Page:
Still, Hazra expects to continue to see case counts rise after Market Days. All mass gatherings have the potential to spread contagious diseases, last week’s Lollapalooza music festival with COVID-19 included, he said. But while risk can never be eliminated, harm can be reduced.

“The first thing folks should know is that they can have a good time,” Hazra said. “There are ways to protect your health and still enjoy yourself.”

Gay and bisexual men should think about with whom and where they are getting intimate this weekend, Hazra said. People should have open and honest conversations about monkeypox with their intimate partners, he added.

And in crowded spaces, like dance clubs, where people might be rubbing up against one another, “think about putting a shirt on,” Hazra said.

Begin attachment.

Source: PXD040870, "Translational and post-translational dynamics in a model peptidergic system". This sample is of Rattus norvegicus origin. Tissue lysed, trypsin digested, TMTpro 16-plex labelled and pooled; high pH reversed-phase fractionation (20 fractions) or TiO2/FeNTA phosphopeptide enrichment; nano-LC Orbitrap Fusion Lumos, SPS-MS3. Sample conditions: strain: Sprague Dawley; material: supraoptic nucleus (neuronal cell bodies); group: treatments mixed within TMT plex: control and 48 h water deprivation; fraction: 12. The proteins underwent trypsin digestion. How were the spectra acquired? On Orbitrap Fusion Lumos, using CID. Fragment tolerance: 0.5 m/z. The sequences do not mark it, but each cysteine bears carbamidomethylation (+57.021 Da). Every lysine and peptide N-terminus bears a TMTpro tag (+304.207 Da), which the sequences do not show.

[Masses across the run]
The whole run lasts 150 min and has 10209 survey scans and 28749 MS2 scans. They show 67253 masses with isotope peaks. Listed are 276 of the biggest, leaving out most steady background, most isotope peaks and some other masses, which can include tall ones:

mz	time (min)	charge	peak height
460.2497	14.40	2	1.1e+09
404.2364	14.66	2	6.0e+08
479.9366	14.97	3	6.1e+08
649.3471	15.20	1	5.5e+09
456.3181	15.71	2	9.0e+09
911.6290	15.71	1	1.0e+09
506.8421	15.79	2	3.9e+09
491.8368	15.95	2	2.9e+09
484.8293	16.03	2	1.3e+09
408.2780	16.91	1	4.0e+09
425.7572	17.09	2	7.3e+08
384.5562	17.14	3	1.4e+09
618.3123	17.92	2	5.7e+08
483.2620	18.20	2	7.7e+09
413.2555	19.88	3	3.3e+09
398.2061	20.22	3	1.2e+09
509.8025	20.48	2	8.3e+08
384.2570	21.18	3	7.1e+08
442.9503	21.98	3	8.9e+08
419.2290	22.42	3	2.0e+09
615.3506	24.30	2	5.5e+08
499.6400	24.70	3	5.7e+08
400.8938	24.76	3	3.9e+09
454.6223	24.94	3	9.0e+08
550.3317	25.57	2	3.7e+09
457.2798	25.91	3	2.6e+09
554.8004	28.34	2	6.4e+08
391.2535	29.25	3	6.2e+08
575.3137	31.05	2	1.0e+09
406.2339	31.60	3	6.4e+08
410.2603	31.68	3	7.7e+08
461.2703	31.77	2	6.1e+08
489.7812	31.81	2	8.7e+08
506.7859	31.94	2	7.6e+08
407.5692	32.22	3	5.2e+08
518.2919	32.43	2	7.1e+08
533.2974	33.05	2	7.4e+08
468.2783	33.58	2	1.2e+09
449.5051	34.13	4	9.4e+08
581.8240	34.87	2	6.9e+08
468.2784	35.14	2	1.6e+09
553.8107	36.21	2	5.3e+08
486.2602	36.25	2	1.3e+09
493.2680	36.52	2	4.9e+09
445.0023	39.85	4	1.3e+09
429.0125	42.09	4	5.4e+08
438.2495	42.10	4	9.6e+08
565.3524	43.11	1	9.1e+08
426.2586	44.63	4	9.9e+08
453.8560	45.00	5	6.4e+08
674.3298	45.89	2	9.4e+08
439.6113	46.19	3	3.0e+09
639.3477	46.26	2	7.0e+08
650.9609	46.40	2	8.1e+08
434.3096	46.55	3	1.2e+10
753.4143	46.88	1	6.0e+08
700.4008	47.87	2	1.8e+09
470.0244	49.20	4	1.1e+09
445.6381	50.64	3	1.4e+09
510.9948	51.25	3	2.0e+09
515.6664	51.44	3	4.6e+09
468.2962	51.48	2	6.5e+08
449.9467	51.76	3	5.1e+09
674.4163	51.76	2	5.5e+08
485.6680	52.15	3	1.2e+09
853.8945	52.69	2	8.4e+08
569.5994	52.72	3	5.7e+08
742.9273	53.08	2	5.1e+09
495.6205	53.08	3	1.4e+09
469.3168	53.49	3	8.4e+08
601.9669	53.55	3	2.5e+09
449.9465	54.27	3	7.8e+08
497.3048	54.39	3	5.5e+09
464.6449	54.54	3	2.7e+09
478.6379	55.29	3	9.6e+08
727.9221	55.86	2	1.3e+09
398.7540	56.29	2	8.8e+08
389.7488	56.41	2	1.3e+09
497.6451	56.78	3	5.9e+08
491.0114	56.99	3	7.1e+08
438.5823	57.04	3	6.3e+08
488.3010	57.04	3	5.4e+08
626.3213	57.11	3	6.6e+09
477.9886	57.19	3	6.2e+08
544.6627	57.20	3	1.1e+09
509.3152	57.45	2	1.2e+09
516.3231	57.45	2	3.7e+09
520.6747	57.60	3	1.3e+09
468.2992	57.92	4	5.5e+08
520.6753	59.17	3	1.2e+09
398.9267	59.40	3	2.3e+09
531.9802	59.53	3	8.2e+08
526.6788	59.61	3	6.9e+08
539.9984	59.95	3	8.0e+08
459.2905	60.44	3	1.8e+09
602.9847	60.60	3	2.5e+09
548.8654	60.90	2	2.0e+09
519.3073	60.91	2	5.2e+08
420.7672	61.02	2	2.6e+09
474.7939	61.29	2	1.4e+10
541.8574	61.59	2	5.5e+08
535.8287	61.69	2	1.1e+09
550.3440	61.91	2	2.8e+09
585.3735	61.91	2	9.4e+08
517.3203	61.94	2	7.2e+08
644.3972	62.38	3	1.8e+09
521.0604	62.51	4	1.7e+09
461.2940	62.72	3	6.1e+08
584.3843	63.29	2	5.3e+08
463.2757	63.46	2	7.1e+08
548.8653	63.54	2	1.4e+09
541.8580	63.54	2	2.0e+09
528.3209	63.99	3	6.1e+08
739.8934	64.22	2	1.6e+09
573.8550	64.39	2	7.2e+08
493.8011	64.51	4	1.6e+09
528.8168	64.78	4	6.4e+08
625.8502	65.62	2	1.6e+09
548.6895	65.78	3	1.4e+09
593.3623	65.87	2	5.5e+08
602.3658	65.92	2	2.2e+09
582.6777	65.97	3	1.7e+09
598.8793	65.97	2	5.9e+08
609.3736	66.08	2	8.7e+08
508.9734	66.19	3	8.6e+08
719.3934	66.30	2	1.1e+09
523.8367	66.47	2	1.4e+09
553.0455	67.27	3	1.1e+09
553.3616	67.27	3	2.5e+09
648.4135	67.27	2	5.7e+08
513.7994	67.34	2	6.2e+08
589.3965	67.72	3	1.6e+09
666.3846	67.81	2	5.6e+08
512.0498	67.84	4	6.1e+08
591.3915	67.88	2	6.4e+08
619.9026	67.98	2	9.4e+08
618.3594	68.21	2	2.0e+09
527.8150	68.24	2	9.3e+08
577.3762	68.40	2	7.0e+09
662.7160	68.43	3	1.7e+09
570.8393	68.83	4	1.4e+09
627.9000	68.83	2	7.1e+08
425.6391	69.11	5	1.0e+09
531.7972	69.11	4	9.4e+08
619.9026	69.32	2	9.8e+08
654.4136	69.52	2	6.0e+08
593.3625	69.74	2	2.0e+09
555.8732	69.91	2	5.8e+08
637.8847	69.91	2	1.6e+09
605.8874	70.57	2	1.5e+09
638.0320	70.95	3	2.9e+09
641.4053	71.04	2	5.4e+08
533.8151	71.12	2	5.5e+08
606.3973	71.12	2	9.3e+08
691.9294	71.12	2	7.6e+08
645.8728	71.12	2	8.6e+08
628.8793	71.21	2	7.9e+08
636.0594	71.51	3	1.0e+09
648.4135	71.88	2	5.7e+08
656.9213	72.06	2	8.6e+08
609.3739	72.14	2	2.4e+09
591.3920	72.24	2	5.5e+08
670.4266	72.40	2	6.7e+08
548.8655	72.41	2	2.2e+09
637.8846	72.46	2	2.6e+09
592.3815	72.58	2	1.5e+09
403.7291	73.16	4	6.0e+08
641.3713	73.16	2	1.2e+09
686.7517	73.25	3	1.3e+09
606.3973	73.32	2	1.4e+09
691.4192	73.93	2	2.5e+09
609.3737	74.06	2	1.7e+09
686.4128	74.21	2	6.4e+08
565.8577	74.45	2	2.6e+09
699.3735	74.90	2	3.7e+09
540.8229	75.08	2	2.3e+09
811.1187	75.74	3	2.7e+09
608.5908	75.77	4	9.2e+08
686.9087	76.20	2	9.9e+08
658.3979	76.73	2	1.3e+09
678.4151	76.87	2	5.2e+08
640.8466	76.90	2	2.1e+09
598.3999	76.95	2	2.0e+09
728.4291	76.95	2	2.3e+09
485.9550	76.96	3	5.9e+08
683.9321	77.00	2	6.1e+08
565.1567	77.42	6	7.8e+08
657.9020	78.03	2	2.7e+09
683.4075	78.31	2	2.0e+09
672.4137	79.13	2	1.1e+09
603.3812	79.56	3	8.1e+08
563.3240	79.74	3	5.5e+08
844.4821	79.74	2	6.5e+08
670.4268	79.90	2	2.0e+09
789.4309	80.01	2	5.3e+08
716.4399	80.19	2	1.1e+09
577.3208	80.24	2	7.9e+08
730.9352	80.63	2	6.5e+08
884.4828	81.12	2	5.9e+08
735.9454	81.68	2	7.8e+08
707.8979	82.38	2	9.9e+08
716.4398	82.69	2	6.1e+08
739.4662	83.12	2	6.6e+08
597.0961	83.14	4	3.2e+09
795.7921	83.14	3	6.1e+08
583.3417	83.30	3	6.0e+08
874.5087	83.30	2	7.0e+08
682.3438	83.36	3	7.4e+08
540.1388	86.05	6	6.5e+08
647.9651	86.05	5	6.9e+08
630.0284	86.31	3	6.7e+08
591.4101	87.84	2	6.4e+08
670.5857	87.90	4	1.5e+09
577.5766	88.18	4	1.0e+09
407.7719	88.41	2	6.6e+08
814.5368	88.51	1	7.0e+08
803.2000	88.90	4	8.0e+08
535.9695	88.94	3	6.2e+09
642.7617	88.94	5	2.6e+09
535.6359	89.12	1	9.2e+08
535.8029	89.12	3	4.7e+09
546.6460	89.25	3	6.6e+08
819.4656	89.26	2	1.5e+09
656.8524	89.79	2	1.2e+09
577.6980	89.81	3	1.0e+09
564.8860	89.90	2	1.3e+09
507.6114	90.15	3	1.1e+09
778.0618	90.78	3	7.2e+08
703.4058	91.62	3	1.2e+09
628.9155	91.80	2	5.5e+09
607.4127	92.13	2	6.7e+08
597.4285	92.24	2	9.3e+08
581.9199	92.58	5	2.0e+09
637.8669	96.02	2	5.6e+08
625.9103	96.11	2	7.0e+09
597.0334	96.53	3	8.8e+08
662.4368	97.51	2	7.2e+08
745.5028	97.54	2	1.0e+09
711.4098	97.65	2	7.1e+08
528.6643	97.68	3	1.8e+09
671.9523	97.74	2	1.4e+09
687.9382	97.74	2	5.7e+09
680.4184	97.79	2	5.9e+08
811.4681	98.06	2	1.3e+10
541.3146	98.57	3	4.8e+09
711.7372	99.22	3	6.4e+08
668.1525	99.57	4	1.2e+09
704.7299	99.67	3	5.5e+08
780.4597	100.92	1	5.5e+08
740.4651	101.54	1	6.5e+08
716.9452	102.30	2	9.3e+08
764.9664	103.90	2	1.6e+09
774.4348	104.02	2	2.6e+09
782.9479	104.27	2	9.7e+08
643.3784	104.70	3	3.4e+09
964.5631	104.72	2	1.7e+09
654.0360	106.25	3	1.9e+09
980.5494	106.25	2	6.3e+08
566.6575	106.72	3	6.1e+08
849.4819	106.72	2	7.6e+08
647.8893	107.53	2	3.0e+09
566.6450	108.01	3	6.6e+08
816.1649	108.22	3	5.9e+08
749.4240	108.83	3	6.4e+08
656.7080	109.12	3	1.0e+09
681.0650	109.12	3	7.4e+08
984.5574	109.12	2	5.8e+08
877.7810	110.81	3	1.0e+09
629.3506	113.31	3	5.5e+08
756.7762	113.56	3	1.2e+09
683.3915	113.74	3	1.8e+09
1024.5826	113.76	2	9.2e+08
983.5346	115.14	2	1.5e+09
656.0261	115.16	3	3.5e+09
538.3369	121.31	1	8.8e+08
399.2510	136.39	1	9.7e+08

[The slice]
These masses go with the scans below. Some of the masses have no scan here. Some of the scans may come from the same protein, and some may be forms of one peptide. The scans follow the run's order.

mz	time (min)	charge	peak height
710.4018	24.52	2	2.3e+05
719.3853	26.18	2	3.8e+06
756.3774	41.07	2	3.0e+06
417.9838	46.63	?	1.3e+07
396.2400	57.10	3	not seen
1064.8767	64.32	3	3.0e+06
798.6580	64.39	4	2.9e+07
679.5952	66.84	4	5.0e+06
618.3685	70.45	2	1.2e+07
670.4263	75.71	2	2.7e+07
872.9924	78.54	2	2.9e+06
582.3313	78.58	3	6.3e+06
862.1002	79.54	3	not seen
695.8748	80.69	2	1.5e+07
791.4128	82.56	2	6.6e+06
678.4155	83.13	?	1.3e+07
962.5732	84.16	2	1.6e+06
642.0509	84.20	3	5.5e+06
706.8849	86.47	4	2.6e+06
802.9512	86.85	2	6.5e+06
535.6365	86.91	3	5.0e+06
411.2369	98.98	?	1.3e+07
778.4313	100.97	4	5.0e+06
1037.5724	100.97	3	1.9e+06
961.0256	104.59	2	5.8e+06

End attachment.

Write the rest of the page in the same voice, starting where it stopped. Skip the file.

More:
The city’s top doctor had her own advice.

“Turn on the lights before you turn off the lights,” Arwady said, encouraging people to check for rashes and discuss monkeypox risks with potential sexual partners.

Avoiding contact with the virus’ rash, which can appear throughout the body and around the genitals, is an essential way to avoid getting monkeypox, she added.

To make sure people are thinking about the disease and how to protect themselves from it, the CDPH has printed 10,000 palm cards and 1,000 posters that share information, Arwady said.

Banners will be posted at gates, informational videos will be playing in bars and educators will be posted at entrances to answer questions and point people to resources. The city even got popular gay comedian Matteo Lane to make a public safety announcement on monkeypox for the festival, Arwady said.

When the official festival events end at 10 p.m. each day, many attendees will head to large dance socials called circuit parties.